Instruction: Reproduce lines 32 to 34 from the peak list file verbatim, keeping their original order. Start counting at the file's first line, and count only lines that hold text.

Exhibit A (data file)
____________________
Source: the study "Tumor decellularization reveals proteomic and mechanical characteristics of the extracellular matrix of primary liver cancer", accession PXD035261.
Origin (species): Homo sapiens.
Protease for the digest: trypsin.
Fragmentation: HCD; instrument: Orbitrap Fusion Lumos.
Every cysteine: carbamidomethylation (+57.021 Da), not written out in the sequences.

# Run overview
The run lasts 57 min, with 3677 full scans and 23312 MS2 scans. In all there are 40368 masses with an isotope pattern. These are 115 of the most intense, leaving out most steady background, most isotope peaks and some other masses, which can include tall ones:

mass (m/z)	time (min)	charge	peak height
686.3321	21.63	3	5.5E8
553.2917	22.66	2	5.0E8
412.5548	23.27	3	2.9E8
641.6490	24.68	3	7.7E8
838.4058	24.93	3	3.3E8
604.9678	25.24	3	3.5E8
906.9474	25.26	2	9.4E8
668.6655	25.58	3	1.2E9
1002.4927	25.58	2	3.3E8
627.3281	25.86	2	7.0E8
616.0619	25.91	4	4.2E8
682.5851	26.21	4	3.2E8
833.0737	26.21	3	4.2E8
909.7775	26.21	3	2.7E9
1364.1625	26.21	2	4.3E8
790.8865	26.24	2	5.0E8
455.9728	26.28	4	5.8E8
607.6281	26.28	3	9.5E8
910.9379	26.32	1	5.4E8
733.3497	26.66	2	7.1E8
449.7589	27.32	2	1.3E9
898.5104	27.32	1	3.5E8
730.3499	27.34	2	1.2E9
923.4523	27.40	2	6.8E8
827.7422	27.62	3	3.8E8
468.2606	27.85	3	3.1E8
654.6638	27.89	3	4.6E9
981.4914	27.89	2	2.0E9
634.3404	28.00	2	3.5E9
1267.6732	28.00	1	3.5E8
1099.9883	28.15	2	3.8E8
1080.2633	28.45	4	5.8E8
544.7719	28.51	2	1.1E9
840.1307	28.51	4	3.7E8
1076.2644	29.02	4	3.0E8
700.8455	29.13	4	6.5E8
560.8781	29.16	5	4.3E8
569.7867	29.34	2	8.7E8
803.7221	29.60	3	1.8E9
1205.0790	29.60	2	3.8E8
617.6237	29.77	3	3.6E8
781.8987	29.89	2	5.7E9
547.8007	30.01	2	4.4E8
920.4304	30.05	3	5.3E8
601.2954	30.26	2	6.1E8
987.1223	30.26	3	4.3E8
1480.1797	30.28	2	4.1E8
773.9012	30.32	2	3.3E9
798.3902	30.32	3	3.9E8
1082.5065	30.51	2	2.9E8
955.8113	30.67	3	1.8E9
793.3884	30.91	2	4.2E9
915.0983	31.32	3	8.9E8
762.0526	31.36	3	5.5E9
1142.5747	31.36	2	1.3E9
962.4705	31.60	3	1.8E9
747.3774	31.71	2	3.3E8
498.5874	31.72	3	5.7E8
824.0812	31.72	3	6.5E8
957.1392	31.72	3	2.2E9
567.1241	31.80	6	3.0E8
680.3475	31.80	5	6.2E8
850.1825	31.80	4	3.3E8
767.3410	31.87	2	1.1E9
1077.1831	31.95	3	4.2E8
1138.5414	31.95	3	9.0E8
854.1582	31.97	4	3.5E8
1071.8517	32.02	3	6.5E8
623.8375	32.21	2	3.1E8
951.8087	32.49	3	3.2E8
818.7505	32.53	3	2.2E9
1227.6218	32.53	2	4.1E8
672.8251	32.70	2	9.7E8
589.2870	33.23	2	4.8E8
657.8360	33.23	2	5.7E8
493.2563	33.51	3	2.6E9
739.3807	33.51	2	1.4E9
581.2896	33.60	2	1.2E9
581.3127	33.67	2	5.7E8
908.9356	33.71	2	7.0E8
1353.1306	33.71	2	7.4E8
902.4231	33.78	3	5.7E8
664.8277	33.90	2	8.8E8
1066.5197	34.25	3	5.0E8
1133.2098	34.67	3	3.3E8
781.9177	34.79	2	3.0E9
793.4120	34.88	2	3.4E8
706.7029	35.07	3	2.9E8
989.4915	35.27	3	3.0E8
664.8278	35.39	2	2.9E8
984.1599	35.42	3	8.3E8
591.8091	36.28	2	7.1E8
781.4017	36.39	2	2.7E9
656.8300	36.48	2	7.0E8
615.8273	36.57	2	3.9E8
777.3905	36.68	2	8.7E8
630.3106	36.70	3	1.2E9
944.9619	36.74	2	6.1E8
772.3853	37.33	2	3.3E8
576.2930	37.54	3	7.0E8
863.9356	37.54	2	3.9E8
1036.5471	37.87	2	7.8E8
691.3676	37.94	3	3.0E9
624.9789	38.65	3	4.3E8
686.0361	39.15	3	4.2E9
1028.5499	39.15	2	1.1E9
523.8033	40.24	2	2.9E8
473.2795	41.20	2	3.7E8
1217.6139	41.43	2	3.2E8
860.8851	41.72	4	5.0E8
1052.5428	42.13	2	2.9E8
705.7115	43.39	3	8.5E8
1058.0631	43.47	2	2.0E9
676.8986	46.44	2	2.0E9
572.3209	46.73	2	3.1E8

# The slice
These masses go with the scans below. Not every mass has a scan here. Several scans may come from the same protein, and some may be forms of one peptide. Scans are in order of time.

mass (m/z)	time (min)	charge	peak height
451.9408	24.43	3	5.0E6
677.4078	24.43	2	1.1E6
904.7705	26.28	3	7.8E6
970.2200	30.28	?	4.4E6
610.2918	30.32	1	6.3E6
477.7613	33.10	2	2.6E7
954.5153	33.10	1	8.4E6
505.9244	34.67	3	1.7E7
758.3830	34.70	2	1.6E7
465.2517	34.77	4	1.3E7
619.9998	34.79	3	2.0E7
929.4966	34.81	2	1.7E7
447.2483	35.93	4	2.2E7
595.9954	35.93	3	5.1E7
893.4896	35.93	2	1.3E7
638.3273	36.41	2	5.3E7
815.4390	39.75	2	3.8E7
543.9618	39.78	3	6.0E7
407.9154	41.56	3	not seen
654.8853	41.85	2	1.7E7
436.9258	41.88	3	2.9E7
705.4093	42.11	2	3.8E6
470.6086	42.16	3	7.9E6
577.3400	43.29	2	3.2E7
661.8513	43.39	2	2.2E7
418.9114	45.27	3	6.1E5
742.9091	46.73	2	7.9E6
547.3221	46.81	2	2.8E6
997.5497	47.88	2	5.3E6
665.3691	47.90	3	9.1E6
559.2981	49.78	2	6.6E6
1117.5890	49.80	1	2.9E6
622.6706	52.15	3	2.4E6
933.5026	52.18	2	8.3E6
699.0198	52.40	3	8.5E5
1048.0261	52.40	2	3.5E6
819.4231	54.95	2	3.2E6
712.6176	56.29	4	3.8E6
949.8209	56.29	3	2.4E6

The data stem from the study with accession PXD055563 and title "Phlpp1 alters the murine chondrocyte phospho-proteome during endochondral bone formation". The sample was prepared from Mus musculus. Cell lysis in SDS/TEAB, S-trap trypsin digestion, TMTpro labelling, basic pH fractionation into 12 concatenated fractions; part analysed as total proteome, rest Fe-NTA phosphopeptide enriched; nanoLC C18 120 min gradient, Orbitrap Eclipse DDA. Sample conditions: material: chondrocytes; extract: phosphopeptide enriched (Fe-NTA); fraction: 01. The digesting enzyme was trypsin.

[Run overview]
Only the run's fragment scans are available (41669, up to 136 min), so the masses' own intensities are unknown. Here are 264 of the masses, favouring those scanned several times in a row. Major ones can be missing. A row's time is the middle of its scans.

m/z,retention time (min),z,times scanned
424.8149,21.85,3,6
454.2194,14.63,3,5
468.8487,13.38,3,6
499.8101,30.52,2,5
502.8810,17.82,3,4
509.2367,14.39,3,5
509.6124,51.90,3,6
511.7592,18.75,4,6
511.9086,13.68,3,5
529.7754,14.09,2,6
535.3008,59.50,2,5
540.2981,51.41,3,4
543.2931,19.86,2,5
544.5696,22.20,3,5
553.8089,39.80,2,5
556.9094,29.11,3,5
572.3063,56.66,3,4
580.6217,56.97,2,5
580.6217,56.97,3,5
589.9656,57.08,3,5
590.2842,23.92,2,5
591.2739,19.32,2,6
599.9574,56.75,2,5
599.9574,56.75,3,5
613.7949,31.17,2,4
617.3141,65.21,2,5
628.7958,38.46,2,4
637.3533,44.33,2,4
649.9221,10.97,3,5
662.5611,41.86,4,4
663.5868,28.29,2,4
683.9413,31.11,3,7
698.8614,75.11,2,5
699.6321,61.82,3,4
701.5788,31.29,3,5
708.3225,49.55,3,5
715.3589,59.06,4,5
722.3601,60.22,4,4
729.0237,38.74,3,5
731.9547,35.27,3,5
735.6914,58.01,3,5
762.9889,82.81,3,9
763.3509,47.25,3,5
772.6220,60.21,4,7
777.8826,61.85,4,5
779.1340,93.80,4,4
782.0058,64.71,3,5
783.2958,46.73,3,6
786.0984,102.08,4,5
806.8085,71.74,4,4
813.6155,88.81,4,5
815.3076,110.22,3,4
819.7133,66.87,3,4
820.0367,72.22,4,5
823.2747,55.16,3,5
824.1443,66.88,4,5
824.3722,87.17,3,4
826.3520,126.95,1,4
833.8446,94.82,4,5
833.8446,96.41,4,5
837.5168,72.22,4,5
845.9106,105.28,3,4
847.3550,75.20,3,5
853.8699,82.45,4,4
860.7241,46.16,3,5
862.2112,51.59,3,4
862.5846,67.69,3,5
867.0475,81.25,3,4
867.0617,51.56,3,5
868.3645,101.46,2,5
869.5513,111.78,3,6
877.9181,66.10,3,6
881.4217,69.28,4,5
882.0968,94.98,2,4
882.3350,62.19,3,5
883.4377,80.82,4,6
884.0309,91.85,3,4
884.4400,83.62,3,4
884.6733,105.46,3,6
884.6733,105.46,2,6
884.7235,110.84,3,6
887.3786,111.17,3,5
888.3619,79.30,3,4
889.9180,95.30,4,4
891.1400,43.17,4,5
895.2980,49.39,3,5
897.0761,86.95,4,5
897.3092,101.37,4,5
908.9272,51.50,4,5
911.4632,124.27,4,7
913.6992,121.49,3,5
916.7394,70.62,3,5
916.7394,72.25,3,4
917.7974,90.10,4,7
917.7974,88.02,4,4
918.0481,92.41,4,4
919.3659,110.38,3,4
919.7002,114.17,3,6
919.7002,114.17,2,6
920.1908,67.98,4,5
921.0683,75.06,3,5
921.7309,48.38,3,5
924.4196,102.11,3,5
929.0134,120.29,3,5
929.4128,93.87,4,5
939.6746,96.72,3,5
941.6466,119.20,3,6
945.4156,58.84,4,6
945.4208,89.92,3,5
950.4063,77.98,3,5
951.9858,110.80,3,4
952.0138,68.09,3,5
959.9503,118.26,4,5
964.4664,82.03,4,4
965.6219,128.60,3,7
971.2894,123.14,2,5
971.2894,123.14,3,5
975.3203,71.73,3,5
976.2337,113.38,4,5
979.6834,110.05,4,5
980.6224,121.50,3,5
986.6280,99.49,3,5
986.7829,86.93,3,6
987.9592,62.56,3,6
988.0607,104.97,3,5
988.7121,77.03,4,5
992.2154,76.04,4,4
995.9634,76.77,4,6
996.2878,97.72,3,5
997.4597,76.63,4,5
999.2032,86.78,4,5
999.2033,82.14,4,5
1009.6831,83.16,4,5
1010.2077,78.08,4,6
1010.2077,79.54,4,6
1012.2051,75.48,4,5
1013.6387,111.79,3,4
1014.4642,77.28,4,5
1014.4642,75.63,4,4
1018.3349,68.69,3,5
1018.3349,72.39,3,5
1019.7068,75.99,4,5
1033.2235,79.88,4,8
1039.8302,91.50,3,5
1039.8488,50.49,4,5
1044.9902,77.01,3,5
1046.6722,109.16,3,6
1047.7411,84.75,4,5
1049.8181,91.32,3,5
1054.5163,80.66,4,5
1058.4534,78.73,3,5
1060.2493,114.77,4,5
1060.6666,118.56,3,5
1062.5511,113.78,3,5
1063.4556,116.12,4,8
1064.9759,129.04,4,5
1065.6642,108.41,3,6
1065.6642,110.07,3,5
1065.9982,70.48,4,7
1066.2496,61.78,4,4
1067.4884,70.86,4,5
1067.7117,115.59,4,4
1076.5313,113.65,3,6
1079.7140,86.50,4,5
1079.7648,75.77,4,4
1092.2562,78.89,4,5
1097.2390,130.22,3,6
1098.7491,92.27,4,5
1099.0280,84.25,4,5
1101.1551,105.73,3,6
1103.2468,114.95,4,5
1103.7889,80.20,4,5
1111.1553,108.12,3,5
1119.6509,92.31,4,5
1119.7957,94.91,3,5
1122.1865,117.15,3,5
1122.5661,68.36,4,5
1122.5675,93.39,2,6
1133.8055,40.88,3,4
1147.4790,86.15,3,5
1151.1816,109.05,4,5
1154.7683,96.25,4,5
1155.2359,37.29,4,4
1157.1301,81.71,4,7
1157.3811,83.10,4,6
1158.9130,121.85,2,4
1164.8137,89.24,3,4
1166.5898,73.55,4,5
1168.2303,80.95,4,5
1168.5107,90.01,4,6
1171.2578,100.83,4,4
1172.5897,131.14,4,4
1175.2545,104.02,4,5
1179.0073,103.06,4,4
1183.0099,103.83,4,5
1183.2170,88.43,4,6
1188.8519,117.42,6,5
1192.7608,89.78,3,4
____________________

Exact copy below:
923.4523	27.40	2	6.8E8
827.7422	27.62	3	3.8E8
468.2606	27.85	3	3.1E8